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English fizz trumps champagne in blind tasting
(by Jancis Robinson, 29th Oct 2015)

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Chardonnay (58%), Pinot Meunier (18%) & Pinot Noir (24%). Nose rich and warm exuding Seville orange and brioche aromas, with hints of dried flowers and toasted hazelnuts. The palate is explosive, with mouthwatering acidity and dried apricot and citrus. The mouthfeel is a silky soft foam of tingling sparks. The finish shows undertones of vanilla and and salted caramel, ending again with that fresh, vivid, orangey tang.
On Monday 28 September my morning newspaper was full of lurid pictures of an anarchist group throwing red paint and abuse at an outfit they had decided exemplified the wicked gentrification of East London. I would have thought estate agents' offices a more suitable target than the crowd-funded Cereal Killer Café set up in Brick Lane by the affable-looking (and of course bearded) Keery twins, but I did feel a twinge of concern as I was due to spend the morning in The Marksman gastropub in the deepest East End blind tasting champagne – and benchmarking English sparkling wine against it.

As it happens, there was indeed a bombshell at the tasting, but it was metaphorical. English fizz won.

I have been sworn to secrecy about the results of this tasting until now because it was organised by Dan Keeling and Mark Andrew of the estimable new(ish) Noble Rot magazine, a deserved winner at the recent Louis Roederer international wine writers awards, and they wanted to be able to report on the event themselves without being scooped weeks before.

The blind tasters were not just us three (The Marksman staff kept track of what was what) but three more potential embargo-breakers – Jamie Goode of wineanorak.com, Neal Martin of erobertparker.com and Kate Spicer of The Sunday Times – as well as eminent tasters from the food and restaurant world: French sommeliers Raphael Rodriguez of Fera, Xavier Rousset ex 28-50 and Fred Sirieix of Galvin; Ruth Spivey of Wine Car Boot fame; chefs Stephen Harris of The Sportsman (who will be advising on Noble Rot's forthcoming wine bar in Lamb's Conduit Street) and Mikael Jonsson of Hedone; and cheese expert Patricia Michaelson.

We tasters certainly hadn't been chosen for our partiality for English wine and, unbeknown to all of us except the Noble Rot duo, the odds were stacked in favour of champagne because of the dozen wines presented to us, eight were some of their favourite champagnes and only four had been grown in England's pleasant land, four of their favourites. There turned out to be three big champagne brands and five growers' champagnes and I was told beforehand that all the wines, champagne and English sparkling, sold in the same price bracket, roughly £30-40 a bottle retail.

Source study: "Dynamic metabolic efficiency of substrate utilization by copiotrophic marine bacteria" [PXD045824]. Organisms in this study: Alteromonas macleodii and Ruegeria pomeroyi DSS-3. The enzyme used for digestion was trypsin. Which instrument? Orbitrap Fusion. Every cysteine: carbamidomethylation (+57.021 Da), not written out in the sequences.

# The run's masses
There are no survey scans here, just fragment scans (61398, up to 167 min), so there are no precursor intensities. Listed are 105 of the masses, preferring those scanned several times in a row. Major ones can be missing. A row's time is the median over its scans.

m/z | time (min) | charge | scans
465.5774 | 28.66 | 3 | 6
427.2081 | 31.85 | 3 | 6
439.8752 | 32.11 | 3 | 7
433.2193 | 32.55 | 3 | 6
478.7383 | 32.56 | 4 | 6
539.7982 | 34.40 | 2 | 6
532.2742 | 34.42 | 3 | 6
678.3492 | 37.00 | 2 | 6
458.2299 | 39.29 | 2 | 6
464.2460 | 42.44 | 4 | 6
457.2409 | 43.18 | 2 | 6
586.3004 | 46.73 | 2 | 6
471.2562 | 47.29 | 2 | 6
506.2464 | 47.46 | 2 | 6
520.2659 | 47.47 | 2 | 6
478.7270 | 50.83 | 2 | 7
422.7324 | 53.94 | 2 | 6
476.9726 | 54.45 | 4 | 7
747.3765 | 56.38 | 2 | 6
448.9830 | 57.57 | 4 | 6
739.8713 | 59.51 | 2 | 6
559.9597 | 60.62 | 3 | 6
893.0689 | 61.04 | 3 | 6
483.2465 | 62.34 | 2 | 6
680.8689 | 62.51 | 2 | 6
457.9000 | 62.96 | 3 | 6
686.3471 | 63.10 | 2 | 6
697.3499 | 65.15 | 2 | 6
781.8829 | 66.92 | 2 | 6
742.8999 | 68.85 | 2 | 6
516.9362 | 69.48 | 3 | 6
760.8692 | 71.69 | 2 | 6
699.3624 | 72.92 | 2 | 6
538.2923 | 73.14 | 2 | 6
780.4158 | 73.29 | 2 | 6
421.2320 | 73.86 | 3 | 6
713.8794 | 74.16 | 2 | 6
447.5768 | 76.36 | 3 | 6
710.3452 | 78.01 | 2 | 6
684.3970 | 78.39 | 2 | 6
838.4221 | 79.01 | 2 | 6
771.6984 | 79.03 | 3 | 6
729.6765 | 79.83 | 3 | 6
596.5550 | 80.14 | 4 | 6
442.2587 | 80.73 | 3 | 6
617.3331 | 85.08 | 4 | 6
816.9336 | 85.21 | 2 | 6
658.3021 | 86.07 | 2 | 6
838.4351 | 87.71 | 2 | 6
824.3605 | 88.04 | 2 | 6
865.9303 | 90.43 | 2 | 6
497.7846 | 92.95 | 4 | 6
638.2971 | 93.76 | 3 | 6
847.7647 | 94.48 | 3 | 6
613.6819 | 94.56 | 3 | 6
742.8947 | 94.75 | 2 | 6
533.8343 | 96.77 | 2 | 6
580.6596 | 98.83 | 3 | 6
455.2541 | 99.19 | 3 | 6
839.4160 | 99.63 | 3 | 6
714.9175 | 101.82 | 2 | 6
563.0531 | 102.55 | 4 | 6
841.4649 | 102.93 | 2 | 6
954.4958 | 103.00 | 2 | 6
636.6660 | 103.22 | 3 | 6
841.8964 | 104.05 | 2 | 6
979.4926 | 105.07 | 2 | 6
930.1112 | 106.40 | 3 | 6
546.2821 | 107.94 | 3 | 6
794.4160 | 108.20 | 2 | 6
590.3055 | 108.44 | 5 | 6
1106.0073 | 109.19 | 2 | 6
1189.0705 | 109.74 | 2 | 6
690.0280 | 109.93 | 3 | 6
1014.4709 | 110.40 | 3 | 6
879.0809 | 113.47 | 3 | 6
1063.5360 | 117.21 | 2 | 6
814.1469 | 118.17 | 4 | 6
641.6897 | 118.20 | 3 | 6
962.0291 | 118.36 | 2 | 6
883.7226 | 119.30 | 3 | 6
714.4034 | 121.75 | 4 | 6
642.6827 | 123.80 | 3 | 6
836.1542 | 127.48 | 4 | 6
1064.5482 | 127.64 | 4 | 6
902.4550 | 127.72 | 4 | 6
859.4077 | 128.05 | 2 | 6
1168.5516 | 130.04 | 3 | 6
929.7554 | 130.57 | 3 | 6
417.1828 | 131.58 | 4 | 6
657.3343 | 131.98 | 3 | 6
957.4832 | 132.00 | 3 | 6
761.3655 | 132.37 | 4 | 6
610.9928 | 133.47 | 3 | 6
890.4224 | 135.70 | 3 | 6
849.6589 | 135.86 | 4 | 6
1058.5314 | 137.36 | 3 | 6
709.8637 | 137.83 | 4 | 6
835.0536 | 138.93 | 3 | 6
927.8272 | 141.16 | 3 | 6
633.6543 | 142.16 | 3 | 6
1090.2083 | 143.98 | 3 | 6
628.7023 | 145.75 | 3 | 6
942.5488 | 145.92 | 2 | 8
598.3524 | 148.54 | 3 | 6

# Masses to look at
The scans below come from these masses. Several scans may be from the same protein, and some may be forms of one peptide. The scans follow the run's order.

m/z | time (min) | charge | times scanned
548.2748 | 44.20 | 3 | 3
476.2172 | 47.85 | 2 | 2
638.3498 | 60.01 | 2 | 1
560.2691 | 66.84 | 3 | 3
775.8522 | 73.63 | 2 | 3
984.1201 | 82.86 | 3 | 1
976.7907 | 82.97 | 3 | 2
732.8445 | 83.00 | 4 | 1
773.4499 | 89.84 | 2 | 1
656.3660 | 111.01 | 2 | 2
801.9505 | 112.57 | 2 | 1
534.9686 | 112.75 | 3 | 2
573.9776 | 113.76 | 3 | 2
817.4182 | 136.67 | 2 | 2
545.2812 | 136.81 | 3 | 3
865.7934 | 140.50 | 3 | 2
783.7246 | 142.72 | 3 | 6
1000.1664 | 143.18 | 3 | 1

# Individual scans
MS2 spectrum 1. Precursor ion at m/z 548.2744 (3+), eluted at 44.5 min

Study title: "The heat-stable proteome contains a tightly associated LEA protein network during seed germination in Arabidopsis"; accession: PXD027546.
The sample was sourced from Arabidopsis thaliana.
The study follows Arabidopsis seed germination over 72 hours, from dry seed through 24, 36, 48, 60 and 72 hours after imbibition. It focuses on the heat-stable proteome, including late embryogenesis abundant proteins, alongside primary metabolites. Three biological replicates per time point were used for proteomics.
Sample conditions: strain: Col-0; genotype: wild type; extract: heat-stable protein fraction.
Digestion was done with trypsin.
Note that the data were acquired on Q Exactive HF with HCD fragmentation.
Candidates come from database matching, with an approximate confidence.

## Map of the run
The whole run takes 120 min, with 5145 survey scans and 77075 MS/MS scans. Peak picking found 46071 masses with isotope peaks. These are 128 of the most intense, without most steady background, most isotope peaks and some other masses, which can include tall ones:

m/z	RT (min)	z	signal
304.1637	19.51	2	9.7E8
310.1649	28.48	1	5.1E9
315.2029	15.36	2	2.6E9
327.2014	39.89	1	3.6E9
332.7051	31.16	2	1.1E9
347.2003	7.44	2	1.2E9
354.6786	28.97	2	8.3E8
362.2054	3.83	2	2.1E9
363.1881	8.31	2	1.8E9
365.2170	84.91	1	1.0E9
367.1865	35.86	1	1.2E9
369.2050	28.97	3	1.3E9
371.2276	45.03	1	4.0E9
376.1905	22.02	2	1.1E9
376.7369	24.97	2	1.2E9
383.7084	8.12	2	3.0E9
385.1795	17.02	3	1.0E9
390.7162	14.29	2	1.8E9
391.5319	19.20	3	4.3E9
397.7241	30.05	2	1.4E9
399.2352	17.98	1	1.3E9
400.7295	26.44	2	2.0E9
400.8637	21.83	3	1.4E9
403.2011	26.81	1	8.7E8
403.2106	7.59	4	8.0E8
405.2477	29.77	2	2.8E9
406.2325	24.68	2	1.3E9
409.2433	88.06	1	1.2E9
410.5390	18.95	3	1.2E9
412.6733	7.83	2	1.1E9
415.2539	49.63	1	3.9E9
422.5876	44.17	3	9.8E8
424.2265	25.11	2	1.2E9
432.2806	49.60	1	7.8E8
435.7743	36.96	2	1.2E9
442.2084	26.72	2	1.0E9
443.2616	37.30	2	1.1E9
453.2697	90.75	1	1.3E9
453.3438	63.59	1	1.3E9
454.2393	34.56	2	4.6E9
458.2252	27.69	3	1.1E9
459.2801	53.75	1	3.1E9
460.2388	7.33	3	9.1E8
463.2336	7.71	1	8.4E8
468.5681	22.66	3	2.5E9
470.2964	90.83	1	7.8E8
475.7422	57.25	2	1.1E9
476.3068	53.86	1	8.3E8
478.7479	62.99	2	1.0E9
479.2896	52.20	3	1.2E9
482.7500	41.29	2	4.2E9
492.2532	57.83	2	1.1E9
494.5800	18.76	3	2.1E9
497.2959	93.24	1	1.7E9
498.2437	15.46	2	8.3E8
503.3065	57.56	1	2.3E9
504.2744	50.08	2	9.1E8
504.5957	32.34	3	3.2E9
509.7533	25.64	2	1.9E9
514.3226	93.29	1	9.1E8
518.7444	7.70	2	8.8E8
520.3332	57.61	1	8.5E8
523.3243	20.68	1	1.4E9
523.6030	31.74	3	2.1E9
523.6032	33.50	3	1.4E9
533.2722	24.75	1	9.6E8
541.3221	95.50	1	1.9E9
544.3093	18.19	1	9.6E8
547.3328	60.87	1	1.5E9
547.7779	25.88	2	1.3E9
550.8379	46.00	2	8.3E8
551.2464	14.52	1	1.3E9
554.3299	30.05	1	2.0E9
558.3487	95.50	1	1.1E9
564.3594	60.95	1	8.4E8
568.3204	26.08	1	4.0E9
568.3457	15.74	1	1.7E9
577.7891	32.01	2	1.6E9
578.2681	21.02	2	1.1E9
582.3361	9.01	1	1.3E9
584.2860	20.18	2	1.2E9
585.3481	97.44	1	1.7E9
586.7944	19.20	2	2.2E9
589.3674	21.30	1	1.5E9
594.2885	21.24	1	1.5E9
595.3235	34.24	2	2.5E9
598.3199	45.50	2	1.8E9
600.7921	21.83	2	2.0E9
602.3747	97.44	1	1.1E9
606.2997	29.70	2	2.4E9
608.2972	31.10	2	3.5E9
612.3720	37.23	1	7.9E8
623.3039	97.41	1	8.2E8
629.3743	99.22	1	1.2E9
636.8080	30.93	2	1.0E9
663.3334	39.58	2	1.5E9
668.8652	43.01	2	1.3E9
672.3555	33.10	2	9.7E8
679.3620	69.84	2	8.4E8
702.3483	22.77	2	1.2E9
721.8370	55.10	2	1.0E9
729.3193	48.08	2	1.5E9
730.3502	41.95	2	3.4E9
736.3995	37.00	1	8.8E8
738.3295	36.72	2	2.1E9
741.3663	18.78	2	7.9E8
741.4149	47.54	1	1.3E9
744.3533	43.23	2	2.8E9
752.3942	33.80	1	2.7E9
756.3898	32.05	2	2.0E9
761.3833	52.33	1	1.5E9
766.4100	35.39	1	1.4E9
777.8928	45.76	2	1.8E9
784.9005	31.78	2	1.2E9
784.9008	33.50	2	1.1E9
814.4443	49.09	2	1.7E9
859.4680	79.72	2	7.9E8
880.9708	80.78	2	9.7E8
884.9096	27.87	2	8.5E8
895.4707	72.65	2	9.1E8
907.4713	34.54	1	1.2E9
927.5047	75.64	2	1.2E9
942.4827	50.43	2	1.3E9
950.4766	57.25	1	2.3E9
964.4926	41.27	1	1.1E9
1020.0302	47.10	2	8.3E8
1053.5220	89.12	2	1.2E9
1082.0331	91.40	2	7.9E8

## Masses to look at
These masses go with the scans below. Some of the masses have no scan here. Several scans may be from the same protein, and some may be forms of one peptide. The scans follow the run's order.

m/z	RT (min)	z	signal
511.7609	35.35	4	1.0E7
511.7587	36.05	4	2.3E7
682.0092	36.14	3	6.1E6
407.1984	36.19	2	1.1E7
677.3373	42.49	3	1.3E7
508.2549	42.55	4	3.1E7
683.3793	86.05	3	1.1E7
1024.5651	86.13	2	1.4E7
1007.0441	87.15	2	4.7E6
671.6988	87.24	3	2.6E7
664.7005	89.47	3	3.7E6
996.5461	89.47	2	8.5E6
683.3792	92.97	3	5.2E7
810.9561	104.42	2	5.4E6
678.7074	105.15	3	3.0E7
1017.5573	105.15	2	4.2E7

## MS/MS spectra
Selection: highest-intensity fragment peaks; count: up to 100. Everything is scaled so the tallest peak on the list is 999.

Before we were served four flights of three wines each, in completely random order as you will see, we were told by the Noble Rot team, 'we're not looking for identification, just quality assessment', but of course it was very difficult not to try to work out the provenance of each wine. I had assumed there would be six of each but was a bit surprised not to find six likely English candidates among the wines served, in Zalto Universal glasses. I found four, of which three seemed to me to be very good and possibly English (they were). Our bottle of Berèche was so odd that I meanly wondered whether it could be English.

But what thrilled me was that the best English wines were (a) so good and (b) pretty obviously English. The best English sparkling wines have always been very well made, and have always been very fresh and clean. What they have for long seemed to lack in general is complexity, but the two favourite wines of the group were both English and were very fine by any measure.

My favourite two wines overall were this particular cuvée of Veuve Clicquot NV (not popular with most tasters) and Wiston Estate with 17.5 points each. But I gave 17 points, my next highest score, to the other three English wines, including the overall winner Hambledon, from the first English vineyard of the current era and the first one I ever visited, back in 1976, as well as bottlings from Gusbourne and Nyetimber. This was a sterling performance by the small English corps (which could have been chosen from many more top-notch contenders), and a rather disappointing one by some of the champagnes.

Here are the group totals, winning wine at the top:

No.1 Hambledon, Classic Cuvée NV England 178.5 points

No.2 Nyetimber, Classic Cuvée Brut 2010 England 175 points

No.3 Pol Roger, Réserve Brut NV Champagne 173.5 points

No.4 Taittinger, Réserve Brut NV Champagne 173 points

No.5 Bérèche & Fils, Réserve Brut NV Champagne 167 points

No.6 Wiston, Estate Cuvée Brut 2010 England 166 points

No.7 Frerejean Frères, Brut NV Champagne 165.5 points

No.8 Marguet Père et Fils, Extra Brut Premier Cru NV Champagne 164 points

No.9 Gusbourne, Réserve Brut 2010 England 160.1 points

No.10 Chartogne-Taillet, Ste-Anne Brut NV Champagne 160 points

No.11 Veuve Clicquot, Yellow Label Brut NV Champagne 159 points

No.12 Savart & Fils, L'Ouverture Brut NV Champagne 150.5 points